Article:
Measure for Measure Essay: Immorality and Corruption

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Immorality and Corruption in Measure for Measure

In ‘Measure for Measure’, Shakespeare demonstrates that there is an innate immorality and corruption in the heart of man. Shakespeare illustrates that power does not cause corruption. This is achieved by presenting the Duke, who has the most power in Vienna, as a moral hero, and conversely revealing the corruption of the powerless class through characters including Pompey, Mistress Overdone, and Barnadine. Through all this, Shakespeare uses Lord Angelo in Measure for Measure to show that immorality and corruption is innate in mankind.

It is worth noting that Lord Angelo's name evokes an image of purity and holiness. Names are given at birth, and the idea that he is called angelic from the start, would argue against this doctrine of innate depravity. But, as Shakespeare argues, it's a name that can't be lived up to because of natural passions and lusts, which ultimately leads to Angelo's hypocrisy. The play opens up not only labelling Angelo with a pure name, but also as a puritanical deputy, who has been "elected" (1.1.18) to enforce the laws while the Duke is away. This idea of "election" not only signifies the political decree of Vienna, but also a Pauline doctrine that relates to men and angels. But what's even more interesting, is that when the apostle Paul writ...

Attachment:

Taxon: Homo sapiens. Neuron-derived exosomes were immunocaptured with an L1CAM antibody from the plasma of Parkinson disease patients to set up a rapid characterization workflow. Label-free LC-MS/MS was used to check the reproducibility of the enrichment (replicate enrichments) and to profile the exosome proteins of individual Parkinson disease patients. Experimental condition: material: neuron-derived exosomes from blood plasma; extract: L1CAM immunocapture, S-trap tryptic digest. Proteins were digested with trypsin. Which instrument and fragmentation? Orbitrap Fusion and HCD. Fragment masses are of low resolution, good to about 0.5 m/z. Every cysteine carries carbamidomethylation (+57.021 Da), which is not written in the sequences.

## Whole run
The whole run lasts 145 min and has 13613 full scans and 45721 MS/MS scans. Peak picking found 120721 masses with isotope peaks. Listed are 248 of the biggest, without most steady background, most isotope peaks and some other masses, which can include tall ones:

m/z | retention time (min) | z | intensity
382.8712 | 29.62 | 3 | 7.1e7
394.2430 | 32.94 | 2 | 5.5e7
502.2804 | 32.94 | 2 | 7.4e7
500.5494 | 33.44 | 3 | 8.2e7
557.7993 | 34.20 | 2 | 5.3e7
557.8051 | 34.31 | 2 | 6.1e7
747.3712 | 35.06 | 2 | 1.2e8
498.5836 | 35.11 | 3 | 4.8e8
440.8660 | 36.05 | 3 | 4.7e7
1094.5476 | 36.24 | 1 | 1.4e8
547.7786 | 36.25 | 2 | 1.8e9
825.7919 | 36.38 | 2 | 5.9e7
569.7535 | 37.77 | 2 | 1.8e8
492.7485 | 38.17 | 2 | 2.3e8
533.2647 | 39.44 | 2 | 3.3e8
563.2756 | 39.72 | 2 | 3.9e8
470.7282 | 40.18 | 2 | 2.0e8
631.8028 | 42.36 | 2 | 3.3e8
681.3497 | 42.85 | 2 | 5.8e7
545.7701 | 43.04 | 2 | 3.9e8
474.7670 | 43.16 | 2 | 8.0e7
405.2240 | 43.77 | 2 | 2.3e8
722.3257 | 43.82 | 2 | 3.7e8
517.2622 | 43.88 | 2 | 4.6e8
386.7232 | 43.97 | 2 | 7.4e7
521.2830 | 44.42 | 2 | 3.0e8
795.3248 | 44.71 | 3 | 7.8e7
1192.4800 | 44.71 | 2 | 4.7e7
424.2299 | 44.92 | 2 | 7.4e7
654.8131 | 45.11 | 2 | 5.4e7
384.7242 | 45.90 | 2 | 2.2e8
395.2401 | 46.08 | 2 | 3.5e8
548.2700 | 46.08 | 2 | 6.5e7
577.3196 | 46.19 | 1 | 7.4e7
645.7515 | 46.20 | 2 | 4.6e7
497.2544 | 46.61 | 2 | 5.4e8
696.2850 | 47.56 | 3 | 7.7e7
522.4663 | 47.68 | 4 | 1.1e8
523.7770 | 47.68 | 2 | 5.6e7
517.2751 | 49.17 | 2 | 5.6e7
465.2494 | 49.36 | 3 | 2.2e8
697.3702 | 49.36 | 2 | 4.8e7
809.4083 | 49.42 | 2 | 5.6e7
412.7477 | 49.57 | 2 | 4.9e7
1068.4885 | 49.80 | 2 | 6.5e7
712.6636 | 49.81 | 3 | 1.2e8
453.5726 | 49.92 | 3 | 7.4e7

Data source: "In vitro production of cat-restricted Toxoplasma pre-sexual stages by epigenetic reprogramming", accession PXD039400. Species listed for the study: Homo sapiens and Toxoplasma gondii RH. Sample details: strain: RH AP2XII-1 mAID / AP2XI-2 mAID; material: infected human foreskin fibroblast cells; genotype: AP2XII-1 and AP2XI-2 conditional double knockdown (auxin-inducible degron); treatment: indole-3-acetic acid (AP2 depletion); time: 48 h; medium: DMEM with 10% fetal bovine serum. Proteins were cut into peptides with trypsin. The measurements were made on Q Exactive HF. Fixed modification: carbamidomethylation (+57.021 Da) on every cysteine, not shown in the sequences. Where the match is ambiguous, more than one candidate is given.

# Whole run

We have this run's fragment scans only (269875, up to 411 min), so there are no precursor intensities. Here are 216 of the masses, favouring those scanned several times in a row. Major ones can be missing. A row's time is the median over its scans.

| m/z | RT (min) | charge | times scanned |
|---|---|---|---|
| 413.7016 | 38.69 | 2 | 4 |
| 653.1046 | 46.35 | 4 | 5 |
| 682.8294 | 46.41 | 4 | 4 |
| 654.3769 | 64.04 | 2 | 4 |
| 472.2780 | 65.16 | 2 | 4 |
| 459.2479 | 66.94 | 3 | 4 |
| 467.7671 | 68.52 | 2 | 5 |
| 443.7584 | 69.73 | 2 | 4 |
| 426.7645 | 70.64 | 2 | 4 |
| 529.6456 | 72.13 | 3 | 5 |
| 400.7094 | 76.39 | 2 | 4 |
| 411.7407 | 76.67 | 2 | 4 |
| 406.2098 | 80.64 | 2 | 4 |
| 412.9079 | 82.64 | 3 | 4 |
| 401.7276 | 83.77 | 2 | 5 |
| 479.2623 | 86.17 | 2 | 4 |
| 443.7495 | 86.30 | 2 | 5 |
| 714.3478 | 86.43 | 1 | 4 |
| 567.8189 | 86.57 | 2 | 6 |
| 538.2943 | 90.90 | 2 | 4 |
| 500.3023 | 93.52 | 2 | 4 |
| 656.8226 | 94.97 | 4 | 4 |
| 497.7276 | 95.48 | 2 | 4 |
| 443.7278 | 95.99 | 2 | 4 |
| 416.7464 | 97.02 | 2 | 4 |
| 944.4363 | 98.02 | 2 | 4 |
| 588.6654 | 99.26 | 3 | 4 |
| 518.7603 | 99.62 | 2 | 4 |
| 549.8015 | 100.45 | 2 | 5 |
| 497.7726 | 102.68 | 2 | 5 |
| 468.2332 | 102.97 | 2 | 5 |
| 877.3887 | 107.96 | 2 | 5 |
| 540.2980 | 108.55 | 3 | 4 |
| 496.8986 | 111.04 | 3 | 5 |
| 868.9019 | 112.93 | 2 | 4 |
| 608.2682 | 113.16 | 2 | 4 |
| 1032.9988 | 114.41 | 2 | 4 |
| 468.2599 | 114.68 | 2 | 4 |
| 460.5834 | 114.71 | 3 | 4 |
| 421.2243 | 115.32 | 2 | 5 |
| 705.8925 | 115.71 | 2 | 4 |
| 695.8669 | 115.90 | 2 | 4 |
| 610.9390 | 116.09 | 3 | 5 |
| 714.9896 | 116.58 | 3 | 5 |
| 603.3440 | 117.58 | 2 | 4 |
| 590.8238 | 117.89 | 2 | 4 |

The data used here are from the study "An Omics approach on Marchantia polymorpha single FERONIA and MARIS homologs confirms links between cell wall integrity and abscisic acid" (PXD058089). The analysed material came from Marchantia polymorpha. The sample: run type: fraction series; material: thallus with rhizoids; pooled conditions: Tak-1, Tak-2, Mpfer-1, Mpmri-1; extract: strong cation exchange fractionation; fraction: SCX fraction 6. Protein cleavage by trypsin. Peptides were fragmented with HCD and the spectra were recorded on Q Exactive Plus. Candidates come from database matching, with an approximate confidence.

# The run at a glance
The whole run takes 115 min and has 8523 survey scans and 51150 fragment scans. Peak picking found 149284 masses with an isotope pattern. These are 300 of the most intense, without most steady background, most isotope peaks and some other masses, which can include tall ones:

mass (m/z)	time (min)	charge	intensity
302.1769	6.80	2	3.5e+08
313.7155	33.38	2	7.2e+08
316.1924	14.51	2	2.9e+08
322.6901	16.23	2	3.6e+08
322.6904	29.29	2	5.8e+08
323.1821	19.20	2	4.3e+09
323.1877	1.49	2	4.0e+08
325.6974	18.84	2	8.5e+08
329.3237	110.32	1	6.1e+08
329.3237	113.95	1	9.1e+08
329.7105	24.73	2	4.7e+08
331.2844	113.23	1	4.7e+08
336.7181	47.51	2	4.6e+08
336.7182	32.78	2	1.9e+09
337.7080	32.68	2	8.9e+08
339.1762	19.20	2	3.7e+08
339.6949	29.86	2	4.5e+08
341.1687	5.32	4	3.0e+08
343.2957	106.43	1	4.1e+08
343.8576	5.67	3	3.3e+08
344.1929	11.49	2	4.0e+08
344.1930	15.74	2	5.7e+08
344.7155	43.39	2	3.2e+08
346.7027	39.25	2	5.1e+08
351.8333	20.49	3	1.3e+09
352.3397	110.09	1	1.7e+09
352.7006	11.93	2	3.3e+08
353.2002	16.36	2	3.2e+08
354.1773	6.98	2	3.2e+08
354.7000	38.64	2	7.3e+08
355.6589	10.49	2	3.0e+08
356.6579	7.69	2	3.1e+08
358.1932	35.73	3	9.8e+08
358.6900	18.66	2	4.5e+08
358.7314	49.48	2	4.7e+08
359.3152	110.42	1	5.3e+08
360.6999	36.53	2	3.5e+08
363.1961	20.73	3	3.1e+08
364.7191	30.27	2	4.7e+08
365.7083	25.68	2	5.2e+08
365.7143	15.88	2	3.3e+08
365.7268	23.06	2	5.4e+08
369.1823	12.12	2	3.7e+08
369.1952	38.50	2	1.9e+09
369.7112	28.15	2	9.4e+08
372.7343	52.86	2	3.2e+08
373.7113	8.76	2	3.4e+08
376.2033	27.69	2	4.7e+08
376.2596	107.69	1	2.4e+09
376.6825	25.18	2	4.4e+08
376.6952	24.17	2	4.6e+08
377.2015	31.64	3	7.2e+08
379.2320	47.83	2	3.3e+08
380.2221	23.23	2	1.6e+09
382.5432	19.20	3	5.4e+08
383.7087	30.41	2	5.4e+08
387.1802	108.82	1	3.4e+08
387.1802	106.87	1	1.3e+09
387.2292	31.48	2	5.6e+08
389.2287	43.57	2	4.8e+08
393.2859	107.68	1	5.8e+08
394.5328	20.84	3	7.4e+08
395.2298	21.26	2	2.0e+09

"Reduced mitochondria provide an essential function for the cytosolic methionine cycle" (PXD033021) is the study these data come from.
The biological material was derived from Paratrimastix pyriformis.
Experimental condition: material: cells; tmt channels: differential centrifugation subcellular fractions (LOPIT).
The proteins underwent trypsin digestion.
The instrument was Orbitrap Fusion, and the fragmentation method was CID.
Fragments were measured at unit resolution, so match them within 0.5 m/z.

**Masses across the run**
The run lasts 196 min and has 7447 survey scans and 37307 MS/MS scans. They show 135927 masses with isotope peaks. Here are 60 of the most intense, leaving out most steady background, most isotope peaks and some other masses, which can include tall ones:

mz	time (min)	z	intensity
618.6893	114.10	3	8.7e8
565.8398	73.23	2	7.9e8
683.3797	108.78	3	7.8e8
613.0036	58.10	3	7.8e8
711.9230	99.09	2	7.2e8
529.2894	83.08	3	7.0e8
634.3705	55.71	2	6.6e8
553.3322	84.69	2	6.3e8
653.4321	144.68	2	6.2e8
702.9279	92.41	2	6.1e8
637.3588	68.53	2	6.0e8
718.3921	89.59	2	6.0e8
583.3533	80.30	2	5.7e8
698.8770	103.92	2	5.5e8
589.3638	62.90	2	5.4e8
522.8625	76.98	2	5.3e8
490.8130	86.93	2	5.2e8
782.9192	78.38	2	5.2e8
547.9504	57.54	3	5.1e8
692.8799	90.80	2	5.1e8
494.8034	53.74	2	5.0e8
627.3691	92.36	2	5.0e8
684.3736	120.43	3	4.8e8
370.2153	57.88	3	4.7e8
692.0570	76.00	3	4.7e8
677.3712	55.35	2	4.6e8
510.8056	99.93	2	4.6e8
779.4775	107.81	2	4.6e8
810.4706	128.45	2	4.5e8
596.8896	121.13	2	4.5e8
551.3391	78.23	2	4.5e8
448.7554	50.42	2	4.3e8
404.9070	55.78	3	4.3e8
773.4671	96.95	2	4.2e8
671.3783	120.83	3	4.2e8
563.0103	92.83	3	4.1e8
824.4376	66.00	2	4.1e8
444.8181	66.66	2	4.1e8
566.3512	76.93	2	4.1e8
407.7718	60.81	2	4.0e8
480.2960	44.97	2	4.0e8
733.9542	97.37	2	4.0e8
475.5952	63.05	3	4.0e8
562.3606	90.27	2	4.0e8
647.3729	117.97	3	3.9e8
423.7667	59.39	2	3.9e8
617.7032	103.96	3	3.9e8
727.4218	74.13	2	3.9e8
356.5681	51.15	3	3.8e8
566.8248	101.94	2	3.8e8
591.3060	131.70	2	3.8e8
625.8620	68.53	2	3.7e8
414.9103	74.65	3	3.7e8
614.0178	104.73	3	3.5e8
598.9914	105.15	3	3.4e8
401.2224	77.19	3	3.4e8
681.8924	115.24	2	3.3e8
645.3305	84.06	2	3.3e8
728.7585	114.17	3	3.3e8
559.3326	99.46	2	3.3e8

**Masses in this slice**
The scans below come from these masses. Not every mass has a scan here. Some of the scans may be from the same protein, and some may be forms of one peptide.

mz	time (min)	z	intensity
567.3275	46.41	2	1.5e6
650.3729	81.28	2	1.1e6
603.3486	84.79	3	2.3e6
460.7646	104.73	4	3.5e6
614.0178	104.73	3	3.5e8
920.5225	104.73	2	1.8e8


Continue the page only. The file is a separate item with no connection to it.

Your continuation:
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...lives in spite of them.

Works Cited and Consulted:

Black, James. "The Unfolding of Measure for Measure." Shakespeare Survey 26 (1973): 119-28.

Leech, Clifford. "The 'Meaning' of Measure for Measure." Shakespeare Survey 3 (1950): 69-71.

New American Standard Bible. Reference ed. Chicago: Moody Press, 1975.

Shakespeare, William. Measure for Measure. The Arden Shakespeare. Ed. J.W. Lever. London: Routledge, 1995.

Thomas, Vivian. The Moral Universe of Shakespeare's Problem Plays. London: Croom Helm, 1987.

Wilders, John. "The Problem Comedies." In Wells, Stanley, ed. Shakespeare: Select Bibliographical Guides. London: Oxford UP, 1973.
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